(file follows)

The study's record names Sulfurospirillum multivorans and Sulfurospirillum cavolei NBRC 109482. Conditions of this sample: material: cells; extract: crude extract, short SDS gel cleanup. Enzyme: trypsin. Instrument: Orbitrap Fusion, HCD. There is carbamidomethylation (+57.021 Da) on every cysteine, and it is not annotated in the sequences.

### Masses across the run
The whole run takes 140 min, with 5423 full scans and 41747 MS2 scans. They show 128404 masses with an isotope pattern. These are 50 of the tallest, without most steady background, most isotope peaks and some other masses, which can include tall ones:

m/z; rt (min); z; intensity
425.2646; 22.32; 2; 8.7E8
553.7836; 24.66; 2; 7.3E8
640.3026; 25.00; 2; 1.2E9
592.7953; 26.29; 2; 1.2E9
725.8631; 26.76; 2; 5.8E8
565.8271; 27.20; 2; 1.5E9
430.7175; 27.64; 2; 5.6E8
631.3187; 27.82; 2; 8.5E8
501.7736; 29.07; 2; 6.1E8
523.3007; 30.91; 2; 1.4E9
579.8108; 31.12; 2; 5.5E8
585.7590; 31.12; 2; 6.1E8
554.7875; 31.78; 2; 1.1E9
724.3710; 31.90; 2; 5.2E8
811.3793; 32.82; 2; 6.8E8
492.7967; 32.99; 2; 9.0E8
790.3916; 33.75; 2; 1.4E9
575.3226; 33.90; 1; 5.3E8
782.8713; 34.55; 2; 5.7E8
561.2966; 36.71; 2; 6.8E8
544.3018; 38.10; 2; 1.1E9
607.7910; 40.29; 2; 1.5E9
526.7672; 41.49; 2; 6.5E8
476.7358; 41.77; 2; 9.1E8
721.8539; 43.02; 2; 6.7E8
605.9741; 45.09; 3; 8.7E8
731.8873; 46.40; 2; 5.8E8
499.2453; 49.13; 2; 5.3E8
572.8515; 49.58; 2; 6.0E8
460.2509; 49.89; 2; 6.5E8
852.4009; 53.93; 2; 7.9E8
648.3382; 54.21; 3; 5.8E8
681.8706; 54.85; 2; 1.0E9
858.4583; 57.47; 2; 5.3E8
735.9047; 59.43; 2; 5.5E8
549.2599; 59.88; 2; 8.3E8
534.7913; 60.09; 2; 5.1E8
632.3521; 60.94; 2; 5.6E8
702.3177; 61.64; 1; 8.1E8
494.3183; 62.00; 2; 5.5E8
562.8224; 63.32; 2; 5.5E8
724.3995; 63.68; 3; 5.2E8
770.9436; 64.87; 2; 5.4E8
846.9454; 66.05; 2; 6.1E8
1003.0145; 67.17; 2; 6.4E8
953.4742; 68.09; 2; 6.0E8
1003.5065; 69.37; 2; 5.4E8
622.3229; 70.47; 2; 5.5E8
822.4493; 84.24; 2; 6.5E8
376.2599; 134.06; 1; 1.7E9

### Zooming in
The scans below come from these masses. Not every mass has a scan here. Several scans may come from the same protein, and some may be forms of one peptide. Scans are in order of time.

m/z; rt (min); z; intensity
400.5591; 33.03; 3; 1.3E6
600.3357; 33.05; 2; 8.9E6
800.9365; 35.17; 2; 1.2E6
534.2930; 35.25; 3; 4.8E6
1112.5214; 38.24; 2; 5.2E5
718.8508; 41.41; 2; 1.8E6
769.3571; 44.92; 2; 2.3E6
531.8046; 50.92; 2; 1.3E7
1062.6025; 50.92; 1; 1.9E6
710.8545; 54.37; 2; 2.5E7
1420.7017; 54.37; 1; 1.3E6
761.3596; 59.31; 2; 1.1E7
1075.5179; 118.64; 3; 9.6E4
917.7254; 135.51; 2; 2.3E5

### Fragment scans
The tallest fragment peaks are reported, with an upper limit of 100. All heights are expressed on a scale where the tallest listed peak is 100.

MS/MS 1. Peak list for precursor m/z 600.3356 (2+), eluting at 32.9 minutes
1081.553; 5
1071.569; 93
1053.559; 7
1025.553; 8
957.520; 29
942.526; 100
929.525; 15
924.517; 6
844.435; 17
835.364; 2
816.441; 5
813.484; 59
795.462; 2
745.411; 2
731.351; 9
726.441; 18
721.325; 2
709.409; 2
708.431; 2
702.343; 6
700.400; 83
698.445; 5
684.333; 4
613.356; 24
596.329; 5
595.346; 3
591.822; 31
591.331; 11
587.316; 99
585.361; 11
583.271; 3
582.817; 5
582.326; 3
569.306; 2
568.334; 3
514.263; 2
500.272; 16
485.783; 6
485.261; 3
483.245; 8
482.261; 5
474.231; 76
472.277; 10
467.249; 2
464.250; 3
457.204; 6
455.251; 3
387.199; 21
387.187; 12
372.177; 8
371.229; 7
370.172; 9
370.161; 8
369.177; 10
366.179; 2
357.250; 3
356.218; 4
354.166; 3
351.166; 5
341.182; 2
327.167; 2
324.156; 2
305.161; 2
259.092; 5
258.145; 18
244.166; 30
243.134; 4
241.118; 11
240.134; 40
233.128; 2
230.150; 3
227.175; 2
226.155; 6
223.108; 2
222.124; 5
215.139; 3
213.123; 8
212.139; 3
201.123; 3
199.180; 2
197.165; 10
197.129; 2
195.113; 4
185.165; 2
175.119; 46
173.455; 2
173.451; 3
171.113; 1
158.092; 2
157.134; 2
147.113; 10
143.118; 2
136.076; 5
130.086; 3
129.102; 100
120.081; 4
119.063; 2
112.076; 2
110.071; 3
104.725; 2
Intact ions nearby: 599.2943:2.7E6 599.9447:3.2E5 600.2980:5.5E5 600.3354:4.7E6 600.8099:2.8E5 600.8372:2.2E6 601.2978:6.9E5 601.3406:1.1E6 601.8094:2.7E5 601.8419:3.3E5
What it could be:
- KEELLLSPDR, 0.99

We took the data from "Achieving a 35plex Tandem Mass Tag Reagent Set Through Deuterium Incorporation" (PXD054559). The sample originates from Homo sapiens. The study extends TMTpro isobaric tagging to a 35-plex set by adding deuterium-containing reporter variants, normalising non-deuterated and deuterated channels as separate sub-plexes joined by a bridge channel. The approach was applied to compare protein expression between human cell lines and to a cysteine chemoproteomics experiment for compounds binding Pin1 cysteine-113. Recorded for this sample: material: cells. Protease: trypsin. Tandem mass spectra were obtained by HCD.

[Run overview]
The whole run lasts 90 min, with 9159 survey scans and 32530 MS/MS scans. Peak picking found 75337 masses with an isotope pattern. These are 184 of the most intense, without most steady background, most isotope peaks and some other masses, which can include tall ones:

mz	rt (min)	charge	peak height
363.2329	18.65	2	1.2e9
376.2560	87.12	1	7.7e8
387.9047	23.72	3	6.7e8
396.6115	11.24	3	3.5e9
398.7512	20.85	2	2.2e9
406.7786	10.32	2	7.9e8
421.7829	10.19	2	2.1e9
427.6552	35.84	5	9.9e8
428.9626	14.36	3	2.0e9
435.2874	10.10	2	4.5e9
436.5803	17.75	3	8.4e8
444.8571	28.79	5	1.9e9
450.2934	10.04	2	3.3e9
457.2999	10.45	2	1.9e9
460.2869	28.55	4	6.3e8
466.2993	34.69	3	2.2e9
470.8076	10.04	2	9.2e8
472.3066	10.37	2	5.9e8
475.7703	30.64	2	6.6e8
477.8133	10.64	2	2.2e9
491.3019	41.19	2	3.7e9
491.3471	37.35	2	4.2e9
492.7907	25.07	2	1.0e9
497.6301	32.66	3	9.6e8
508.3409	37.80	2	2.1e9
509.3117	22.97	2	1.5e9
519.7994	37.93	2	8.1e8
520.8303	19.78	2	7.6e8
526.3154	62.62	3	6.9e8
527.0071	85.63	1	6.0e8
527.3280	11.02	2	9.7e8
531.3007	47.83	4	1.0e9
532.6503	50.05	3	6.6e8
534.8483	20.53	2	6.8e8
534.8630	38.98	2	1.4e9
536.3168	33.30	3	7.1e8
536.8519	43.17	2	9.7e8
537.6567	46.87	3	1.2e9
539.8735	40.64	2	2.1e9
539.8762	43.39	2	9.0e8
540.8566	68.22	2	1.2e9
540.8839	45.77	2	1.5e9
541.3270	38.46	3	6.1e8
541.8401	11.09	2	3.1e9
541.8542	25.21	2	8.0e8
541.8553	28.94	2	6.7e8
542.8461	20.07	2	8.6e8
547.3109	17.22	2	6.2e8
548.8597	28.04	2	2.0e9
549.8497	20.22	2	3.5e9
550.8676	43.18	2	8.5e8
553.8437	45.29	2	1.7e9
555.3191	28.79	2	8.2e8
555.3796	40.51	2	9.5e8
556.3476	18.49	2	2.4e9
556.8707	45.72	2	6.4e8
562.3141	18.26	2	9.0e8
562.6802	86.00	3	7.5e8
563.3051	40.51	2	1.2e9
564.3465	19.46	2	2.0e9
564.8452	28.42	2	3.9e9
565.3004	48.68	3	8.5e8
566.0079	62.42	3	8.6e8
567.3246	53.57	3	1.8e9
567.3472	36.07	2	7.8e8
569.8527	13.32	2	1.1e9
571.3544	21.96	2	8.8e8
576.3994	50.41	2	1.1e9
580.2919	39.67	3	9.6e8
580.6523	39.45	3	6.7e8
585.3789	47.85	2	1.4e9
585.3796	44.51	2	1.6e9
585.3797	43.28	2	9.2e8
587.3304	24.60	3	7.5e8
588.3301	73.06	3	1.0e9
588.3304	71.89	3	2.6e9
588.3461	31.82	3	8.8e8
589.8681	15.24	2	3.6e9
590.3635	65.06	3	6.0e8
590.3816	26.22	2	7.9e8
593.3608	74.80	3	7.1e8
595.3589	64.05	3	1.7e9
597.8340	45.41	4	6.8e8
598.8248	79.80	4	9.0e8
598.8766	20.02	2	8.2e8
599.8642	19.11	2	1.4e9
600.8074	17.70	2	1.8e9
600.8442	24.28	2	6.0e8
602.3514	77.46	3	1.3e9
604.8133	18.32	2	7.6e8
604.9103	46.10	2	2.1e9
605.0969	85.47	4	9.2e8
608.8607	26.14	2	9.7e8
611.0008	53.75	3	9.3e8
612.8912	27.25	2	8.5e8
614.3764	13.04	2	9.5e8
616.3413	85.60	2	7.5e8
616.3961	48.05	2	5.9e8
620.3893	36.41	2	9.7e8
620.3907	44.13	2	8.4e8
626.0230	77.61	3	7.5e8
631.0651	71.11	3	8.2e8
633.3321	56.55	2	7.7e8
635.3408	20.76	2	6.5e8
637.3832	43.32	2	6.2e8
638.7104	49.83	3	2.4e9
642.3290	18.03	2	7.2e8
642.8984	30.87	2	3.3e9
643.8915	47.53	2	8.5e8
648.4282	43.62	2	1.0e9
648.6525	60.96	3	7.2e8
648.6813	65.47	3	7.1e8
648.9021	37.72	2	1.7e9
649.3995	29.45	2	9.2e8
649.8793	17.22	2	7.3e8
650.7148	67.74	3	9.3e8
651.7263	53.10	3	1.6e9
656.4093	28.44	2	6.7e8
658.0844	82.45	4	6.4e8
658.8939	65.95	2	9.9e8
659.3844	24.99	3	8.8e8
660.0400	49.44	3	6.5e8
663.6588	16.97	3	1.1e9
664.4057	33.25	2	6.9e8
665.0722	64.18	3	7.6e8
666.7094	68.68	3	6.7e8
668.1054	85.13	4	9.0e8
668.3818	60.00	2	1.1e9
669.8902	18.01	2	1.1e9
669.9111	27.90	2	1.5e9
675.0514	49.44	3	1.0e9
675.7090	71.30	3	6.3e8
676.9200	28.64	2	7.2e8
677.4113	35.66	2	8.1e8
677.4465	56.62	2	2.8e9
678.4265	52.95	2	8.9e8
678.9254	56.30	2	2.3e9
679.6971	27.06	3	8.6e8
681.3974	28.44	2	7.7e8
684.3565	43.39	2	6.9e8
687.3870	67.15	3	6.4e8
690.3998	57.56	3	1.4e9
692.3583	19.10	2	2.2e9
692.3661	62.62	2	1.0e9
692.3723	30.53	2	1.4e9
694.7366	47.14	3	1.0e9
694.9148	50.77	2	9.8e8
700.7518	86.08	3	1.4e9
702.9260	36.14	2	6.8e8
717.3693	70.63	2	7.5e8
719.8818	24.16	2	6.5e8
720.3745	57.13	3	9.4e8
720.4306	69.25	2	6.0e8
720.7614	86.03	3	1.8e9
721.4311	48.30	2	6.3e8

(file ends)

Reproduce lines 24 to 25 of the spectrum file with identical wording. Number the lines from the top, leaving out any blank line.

561.2966; 36.71; 2; 6.8E8
544.3018; 38.10; 2; 1.1E9